Let's take that 1300 and 75 watt heater element, we're going to do it on 120 volts

divided by 1375 do to 120 x two x, which equals 14,400 divided by 1375 equals 10.47. So we've got now we've got 10.47 ohms of resistance in that element. If we use the same formula before we get, we've got 120 volts in an 875 watt element. We'll do that math is 120x two which equals four 14,400 again, divided by 875 because that's 875 watts now equals 16.45 16.45 ohms of resistance. That's for that element. We're not even got to the 1500 watt element yet.

Now if we did the 1500 watt element 120 x two equals 14,400, divided by 1500 watts equals 9.6 that goes to the one. So that's the resistance in the circuit for those, remember the formula we used. When we added those together? They're different.

It could because we know we've got again, we've got that 28 threshold. If I take this let's put the two together and the 5500 watt which is now 1375. 3500 watts is now 875 because we've wired them on 120 volts, let's put them together. One, or 10.47 ohms plus one over 16 point, I know four or five, you're getting ahead of me, which is a good thing equals one over a number and we're going to figure that out. That one X key on your button on your calculator looks like one a slash. An X stands for reciprocal, it will divide the bottom number in the top number for you. But it'll divide the number into one for you.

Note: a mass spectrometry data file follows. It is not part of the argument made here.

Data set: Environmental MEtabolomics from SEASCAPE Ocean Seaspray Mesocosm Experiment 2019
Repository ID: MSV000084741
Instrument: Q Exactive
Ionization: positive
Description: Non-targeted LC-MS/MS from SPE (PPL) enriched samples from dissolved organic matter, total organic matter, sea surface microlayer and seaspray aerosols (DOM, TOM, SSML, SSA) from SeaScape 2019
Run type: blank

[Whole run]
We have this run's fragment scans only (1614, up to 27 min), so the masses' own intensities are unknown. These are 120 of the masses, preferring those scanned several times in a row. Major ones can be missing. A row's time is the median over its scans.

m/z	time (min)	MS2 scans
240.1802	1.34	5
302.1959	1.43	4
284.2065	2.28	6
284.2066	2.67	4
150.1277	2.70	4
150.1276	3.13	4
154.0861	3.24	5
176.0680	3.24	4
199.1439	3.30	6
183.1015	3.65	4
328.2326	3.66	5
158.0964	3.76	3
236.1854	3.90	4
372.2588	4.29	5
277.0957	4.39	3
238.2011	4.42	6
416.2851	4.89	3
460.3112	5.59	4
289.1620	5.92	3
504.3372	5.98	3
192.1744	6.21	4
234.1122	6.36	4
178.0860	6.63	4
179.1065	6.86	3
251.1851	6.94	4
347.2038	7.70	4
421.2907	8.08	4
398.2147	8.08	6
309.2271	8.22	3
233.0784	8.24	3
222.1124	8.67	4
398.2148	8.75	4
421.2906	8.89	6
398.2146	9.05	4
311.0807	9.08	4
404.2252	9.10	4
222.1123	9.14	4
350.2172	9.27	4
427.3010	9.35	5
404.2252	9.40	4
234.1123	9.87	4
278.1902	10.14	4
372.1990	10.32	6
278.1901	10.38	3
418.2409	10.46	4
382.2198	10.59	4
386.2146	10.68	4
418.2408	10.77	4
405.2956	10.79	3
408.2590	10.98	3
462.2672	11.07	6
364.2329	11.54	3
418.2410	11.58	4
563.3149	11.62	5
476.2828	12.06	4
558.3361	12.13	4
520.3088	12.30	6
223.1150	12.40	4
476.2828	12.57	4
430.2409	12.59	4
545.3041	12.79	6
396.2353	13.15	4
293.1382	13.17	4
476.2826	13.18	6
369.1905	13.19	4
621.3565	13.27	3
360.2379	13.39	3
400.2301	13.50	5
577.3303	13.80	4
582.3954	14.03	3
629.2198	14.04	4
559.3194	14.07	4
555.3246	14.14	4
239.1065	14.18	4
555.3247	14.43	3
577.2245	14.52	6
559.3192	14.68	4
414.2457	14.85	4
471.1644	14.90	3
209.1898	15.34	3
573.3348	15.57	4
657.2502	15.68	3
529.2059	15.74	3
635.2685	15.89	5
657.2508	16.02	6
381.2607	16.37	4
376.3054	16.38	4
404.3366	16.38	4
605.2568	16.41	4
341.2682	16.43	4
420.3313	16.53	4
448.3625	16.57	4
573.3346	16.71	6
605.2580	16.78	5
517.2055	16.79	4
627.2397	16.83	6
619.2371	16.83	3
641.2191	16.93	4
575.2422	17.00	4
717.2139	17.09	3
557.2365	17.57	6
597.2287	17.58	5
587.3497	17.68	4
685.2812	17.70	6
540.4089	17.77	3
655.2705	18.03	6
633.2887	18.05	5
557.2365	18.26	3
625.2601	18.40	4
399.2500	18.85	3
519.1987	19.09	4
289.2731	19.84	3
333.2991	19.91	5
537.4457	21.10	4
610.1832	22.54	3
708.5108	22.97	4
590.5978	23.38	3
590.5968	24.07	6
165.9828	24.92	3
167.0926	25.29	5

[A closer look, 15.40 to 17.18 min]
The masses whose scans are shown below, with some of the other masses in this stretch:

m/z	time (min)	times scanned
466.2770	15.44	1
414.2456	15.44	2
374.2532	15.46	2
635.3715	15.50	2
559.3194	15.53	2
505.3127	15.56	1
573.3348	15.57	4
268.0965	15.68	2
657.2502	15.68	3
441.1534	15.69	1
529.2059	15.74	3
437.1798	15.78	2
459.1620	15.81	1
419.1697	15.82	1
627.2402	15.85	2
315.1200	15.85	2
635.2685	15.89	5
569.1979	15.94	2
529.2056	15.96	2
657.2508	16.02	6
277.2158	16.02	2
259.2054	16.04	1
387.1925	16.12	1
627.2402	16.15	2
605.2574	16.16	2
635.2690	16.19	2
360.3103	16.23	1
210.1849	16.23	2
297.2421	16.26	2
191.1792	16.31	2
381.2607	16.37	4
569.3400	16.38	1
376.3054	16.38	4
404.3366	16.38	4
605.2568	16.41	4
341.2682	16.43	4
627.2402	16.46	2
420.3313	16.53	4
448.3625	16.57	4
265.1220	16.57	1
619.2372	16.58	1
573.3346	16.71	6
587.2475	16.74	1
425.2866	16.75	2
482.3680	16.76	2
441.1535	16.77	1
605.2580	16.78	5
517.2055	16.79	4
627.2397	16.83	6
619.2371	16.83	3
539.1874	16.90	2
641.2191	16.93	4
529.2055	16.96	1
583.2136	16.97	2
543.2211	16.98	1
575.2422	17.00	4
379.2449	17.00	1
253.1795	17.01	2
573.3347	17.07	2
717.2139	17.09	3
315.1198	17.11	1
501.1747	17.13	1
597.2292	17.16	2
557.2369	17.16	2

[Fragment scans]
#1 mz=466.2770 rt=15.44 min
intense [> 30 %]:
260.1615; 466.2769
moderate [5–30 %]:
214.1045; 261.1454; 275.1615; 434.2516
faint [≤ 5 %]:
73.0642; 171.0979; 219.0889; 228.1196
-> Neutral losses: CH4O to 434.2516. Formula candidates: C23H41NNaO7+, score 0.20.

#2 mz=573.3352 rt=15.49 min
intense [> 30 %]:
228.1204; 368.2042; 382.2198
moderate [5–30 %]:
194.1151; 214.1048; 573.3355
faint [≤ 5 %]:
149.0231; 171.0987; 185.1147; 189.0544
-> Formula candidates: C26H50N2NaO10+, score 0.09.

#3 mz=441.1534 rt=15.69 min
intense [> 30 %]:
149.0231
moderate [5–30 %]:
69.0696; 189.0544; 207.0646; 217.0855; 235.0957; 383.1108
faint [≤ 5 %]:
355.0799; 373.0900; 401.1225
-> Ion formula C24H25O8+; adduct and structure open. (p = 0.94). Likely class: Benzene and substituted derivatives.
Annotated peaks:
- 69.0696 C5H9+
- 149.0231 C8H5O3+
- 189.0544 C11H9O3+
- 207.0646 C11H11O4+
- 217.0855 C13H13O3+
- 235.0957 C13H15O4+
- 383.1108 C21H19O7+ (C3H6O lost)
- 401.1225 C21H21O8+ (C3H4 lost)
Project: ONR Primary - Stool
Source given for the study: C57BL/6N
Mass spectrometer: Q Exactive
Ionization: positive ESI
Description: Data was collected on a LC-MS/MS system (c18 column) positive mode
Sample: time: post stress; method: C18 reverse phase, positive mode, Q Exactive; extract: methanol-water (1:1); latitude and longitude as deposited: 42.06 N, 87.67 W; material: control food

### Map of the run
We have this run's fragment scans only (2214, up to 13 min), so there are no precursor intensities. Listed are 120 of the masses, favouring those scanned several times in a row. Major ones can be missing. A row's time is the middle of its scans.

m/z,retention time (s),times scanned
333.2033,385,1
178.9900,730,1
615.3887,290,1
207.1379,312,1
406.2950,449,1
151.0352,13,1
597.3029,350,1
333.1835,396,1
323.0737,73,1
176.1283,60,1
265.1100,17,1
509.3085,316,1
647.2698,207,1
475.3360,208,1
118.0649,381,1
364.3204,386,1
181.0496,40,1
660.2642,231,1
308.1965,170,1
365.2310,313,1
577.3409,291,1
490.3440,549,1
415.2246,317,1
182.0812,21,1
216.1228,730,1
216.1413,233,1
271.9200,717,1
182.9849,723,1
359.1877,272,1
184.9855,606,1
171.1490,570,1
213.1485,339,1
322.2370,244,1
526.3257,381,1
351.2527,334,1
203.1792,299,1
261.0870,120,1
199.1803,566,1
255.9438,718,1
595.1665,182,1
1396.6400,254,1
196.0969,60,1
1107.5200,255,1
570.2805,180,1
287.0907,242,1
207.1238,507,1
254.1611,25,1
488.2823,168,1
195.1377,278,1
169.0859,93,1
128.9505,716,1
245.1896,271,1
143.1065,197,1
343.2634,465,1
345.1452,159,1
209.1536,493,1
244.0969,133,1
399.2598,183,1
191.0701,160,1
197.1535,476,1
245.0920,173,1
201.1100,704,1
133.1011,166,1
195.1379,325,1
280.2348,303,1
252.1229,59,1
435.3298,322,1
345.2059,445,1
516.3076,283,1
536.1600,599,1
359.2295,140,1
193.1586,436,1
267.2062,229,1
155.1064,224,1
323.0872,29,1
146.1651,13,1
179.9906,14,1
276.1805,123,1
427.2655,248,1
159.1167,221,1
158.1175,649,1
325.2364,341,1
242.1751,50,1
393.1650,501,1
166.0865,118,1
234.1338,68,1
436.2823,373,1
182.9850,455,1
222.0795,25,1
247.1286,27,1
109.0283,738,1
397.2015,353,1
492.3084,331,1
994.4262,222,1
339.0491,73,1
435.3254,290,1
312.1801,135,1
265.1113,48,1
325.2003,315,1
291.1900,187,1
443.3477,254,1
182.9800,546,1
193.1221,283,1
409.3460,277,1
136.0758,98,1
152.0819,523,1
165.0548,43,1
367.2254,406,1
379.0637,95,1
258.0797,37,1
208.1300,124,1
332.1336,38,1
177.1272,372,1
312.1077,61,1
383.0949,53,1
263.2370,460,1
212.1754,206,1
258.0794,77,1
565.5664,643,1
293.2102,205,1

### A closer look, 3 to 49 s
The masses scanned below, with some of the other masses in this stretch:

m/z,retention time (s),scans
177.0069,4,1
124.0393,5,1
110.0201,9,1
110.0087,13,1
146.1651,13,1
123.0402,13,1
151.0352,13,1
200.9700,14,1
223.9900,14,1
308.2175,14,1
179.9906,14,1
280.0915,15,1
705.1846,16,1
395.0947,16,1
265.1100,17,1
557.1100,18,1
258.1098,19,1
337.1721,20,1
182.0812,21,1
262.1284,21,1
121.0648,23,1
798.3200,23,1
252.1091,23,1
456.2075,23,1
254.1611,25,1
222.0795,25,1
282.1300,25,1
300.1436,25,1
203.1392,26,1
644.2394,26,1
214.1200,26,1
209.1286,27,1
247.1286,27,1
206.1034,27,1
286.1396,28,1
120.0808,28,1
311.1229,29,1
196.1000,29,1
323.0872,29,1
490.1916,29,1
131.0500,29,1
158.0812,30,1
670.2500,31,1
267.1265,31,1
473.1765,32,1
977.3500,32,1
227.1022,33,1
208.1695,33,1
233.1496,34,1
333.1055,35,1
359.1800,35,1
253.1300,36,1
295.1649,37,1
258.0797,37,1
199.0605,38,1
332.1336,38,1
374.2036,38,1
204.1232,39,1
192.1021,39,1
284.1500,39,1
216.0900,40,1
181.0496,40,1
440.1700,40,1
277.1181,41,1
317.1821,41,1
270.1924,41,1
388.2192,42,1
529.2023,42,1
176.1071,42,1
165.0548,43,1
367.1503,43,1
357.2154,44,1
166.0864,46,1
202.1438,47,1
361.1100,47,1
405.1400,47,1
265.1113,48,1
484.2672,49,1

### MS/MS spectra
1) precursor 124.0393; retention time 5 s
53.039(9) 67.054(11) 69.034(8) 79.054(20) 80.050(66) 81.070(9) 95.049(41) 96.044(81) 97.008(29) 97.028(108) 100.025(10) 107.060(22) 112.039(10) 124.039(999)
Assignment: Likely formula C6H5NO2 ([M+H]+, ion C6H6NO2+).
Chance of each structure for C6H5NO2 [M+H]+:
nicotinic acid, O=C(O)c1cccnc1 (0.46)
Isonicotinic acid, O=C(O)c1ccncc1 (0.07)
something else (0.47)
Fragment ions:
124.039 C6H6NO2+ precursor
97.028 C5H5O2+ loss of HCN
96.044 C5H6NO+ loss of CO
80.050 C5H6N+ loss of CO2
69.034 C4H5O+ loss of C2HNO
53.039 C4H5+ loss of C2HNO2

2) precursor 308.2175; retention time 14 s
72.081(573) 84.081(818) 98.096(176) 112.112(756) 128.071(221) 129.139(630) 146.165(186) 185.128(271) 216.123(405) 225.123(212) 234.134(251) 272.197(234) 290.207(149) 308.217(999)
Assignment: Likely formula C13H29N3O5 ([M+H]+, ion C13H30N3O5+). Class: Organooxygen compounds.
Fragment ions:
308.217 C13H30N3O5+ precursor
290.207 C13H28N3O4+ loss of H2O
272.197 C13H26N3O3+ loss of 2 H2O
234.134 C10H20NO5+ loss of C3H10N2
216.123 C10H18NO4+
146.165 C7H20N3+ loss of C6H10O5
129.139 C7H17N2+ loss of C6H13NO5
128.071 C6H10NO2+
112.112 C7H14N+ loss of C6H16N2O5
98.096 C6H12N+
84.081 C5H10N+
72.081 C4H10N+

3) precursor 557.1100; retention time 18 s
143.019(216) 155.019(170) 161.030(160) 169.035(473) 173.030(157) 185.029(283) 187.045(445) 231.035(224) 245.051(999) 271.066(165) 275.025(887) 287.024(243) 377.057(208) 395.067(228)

So we'll take 10.47 in all my calculator, it's a shift button to get to that. Shift, one x plus 16.45. and you're probably already hit me again, shift one x equals, in this case it equals point 1563. I'll be put point 156 free. So that's the number we got, we got one over 1.1563. Now, the last step is shift, we want the reciprocal of that. So we want this divided into one. So I shift one x equals 3.97 6.397 equals 6.397. That is the total ohms. In that circuit we added these two together, so we use two, the 10.47 and the 16.45 ohms of resistance, we just figured out that if we put them together in that parallel circuit, remember I told you before it is only as long as your resistance in a parallel circuit the total resistance will always be equal or will always be lesser than that.

The lowest resistance is going to be total of 6.397 ohms of resistance in that circuit. What do you think the amperage because remember, we're looking for what is the amps? What is the AMP draw on that circuit? Remember the formula for that. It's volts divided by resistance equals amps. V divided by r equals a. You're down to the last part of this task. 120 volts divided by 6.397 6.397. You could have probably rounded that off. Equals 18.75 amps. 120. But if I'm starting to run out of paper equals A to pull in seven, five amps, we are under the 20 amp threshold.

So in order to make our system safe, efficient and effective, and to be successful, there is an occasion when if you're going to use multiple elements unless you have the circuit that's available to provide all that power, you've only got a 20 amp circuit, or 155 or 130 500 watt element that are that's designed for 240 is wired at 120 because it reduces to 1375 875. Then we figured out the resistance. Then we figured out what the total resistance was.

And then we figured out what the total amperage was in that system. Now we've got 20 amps available, but we're only required 18.75 amps and that's if both of those elements are operating at 100% See how easy that is? Now you can do the same thing with the 1500. There's so many combinations and I hope that made sense to you. Because at the very end of the day, we want you to be more important than anything more important than being successful. We want you to be safe.